TweetFollow Us on Twitter

LS FORTRAN 3.0, Pt 2
Volume Number:8
Issue Number:2
Column Tag:Jörg's Folder

Language Systems FORTRAN 3.0

By Jörg Langowski, MacTutor Regular Contributing Author

[Due to a bug that showed itself in Quark XPress 3.1, portions of this article were not printed properly in the April/May issue. The relevant portions are reprinted here. Just goes to show, to err is human, but to really foul things up takes a computer. - Ed.]

Language Systems FORTRAN 3.0

FORTRAN 2.1 was already very robust, generated good, fast code, and all in all, allowed programs that ran on mainframes to be ported very quickly to the Macintosh. Also, subroutines could be assigned to menu items, and the runtime system would handle the menu selections automatically for you, files could be OPENed using the standard file dialogs, and many more goodies.

A Multi-dialect FORTRAN

When I opened the 3.0b2 version of the LS FORTRAN (LSF) compiler, amazingly enough I discovered that one could still make substantial improvements to this development system. First of all, Language Systems proved that one can actually make several existing FORTRAN dialects live happily together in one system. Although I have only VAX programs to test here, I believe their claim that Cray, Microsoft, Data General, and of course standard ANSI 77 FORTRAN programs mostly compile without modifications and produce the expected results. There is a whole section of the manual (20 pages, to be precise) devoted to describing the compatibility with other systems, and the changes that may still be necessary for porting the programs. The manual - or rather Karen Rall, who wrote it - “thinks for you”; the Mac user who has never before transferred a FORTRAN program from a mainframe will even get instructions about file-transfer protocols, Macintosh file attributes and VAX record types. There are -vax and -cray compiler switches for porting programs from those respective machines. Even the VAX pre-connected filenames SYS$INPUT, SYS$OUTPUT, SYS$PRINT and SYS$ERROR are supported. Also, all Microsoft compiler directives are recognized and respected, if possible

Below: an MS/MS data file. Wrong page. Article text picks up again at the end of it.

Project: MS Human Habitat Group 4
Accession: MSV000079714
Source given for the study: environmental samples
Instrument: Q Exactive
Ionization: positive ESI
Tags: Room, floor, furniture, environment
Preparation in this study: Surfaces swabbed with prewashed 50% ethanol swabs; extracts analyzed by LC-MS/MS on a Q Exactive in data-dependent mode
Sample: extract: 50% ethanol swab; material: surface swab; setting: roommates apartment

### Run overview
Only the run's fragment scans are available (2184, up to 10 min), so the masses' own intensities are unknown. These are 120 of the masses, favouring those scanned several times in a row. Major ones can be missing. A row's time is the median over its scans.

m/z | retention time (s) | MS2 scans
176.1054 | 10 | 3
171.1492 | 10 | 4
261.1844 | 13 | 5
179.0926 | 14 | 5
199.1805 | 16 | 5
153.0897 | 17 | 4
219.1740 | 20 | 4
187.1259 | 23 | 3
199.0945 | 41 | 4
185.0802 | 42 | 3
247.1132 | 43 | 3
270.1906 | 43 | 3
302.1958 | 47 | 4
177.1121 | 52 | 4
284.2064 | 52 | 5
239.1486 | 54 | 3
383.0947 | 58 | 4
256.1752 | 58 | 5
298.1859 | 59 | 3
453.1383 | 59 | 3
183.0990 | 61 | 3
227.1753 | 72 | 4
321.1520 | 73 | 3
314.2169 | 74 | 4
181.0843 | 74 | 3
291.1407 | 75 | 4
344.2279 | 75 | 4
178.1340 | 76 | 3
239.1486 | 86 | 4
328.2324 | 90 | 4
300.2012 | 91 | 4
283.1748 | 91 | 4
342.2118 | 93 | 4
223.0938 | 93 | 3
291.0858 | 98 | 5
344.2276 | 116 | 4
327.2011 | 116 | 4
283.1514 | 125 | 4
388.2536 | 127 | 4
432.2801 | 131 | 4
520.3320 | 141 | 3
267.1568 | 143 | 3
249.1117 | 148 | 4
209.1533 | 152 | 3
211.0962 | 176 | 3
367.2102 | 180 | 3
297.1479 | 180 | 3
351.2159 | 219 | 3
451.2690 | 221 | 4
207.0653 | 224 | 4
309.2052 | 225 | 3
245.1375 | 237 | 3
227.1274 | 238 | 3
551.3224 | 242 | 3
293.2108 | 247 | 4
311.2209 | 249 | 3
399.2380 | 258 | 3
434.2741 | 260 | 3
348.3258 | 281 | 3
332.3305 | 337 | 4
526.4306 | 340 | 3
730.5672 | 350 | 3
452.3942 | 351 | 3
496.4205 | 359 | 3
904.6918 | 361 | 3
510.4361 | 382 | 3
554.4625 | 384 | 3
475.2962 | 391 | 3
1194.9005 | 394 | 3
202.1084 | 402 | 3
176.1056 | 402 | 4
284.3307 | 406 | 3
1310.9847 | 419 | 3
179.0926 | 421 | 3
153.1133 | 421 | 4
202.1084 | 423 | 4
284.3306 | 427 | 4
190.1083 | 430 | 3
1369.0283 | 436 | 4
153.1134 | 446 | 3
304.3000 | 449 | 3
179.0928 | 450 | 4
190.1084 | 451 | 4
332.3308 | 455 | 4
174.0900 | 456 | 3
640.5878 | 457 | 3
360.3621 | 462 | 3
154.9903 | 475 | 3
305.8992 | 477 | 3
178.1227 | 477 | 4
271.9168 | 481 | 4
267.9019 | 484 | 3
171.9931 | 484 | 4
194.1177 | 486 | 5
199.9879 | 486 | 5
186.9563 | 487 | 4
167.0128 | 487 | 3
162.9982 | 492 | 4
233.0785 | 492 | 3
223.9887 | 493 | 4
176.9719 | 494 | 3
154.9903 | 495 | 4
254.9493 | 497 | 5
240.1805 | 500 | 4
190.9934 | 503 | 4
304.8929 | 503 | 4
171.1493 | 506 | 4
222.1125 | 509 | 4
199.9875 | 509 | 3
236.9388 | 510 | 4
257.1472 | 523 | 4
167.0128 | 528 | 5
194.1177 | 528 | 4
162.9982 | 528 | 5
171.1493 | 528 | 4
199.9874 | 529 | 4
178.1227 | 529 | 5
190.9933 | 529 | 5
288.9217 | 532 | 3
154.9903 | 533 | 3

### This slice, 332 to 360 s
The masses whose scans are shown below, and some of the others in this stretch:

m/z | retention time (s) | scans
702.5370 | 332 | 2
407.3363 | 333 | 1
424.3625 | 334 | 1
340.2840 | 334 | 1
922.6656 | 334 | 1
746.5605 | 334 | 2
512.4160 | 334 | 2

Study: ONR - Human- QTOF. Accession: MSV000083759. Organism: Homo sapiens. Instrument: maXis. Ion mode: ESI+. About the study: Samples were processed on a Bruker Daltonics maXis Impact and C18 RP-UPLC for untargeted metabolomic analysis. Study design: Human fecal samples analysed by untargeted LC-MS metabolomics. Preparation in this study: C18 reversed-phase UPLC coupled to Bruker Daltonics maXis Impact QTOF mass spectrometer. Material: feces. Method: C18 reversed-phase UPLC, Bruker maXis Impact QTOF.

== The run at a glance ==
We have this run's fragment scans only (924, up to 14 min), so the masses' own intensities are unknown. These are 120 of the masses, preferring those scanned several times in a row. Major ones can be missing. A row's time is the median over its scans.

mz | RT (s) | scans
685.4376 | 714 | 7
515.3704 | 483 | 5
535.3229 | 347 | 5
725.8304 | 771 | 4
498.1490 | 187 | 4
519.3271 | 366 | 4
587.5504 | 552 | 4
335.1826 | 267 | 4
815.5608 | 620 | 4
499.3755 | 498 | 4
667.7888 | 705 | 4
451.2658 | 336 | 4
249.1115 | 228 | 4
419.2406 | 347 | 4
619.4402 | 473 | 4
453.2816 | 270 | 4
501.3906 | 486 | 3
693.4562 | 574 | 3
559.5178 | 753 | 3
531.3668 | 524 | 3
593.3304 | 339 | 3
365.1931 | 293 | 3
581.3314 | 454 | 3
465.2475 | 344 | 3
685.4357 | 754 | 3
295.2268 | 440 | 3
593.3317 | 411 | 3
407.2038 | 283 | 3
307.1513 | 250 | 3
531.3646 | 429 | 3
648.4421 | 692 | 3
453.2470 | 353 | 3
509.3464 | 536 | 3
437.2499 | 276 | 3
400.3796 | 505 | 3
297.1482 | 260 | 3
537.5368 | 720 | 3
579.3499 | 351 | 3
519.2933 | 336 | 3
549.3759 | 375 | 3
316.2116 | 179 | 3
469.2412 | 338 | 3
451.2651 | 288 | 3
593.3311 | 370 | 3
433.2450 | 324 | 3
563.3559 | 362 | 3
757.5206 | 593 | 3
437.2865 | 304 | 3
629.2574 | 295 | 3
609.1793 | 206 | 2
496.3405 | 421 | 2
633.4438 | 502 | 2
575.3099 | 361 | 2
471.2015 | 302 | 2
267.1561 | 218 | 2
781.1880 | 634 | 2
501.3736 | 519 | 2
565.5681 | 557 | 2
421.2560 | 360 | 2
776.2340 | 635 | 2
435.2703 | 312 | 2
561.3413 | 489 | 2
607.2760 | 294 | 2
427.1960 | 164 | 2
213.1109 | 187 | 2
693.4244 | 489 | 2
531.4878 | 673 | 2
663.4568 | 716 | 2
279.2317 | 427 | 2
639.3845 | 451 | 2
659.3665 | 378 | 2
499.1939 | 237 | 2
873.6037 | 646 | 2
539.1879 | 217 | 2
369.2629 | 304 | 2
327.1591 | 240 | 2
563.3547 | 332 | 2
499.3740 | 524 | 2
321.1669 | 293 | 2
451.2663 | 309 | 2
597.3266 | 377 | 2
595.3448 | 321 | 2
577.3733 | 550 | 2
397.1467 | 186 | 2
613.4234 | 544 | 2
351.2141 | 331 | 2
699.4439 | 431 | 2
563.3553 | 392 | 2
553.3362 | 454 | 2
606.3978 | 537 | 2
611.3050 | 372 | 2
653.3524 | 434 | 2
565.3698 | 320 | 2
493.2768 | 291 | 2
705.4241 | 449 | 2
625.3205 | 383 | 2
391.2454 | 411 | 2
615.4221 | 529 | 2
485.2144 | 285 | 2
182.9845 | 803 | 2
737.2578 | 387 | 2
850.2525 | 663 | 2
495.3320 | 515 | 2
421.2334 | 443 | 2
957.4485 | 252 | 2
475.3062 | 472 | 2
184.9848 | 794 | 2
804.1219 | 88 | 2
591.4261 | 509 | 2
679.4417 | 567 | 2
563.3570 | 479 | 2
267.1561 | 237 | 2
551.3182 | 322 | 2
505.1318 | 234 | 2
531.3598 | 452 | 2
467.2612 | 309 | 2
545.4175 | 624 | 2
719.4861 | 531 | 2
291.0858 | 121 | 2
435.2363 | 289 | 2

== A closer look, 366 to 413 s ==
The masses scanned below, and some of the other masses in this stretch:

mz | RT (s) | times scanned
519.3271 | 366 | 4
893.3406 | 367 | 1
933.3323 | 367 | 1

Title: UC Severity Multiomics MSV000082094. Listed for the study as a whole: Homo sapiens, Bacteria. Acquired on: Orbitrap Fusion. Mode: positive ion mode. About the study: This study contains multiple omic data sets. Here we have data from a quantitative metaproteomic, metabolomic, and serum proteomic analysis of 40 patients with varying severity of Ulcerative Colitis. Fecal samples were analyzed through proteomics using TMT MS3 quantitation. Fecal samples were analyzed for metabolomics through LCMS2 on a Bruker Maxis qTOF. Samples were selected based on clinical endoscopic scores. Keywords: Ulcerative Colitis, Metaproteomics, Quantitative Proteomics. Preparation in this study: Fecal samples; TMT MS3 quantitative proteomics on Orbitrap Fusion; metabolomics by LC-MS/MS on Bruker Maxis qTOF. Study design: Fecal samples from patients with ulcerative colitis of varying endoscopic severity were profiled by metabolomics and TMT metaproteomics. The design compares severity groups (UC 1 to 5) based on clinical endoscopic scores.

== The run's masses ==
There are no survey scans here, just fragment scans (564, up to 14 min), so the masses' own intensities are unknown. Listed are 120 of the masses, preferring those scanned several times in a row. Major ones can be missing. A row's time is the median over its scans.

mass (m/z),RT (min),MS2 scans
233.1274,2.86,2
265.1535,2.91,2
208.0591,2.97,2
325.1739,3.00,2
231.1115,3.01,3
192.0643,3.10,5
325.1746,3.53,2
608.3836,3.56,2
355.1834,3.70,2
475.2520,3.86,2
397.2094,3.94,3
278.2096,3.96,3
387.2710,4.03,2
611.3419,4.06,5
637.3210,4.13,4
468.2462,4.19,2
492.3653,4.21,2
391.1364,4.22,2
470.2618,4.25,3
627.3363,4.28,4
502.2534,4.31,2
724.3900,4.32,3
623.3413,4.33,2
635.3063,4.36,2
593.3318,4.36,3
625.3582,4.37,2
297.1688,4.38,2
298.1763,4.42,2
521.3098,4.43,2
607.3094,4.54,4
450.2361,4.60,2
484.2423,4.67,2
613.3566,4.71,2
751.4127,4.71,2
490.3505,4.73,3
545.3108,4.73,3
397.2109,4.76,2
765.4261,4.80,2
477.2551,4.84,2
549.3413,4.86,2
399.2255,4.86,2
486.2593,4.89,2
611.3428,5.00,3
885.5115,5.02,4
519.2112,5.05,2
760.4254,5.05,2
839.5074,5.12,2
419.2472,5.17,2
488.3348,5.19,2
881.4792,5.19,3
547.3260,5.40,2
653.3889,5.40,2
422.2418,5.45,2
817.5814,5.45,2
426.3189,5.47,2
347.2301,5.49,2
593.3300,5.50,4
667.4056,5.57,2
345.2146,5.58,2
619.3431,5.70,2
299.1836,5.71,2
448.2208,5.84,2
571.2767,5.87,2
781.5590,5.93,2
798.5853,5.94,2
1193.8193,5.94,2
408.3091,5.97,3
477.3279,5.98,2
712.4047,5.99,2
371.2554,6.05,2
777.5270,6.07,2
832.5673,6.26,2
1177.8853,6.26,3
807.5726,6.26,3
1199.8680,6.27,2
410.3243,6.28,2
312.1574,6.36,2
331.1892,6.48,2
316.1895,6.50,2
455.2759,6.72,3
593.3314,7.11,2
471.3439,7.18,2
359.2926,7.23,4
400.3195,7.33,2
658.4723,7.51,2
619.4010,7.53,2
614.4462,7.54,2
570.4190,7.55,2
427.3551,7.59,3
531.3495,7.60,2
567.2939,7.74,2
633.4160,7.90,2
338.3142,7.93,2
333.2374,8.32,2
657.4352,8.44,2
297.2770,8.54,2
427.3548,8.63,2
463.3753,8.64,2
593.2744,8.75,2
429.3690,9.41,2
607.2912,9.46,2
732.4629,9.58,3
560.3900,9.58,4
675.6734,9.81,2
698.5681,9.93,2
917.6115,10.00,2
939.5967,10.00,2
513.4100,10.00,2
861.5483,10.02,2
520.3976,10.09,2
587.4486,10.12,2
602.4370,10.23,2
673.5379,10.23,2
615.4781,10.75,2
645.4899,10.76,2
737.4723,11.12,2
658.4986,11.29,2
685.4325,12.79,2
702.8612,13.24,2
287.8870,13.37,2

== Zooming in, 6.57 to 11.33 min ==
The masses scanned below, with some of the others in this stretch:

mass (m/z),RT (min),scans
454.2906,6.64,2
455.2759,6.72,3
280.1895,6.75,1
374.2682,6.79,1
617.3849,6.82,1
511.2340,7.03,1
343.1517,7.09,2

But porting programs is not the whole story. You’ll want to develop new programs, test out those bugs, and for that part LSF now adds new debugging options. Of course, the trace and dump options always existed which would trace subroutine entry and exit, and allow to dump variable values to the output screen. Now there is the new -debug compiler switch with four levels: debug=1 adds code that displays the file name and source line number where a runtime error occurred; and when you press the caps lock key during execution, a window pops up where the source line numbers that are being executed flash by. At debug=2, in addition, the heap is checked at the end of each subroutine, and at level 3, after each line of source code.

Of course, you can generate symbol tables for use with SADE, to have source code level debugging.

Toolbox Calling Conventions

The Mac toolbox interface has been improved even further. Now, when you declare functions as PEXTERNAL or CEXTERNAL, character constants passed as arguments are automatically converted to the Pascal (length byte followed by text) or C format (zero-terminated string). The names of PEXTERNAL routines are always passed to the linker in upper case, regardless of the case sensitivity of the FORTRAN compiler chosen (ignore case or case-sensitive), and CEXTERNAL names are always passed in case-sensitive format. These are the formats that the linker expects for C and Pascal. You can declare variables GLOBAL, which means they are application globals referenced from A5; again, to match the Pascal and C naming conventions, you can use the PGLOBAL and CGLOBAL declarations.

System 7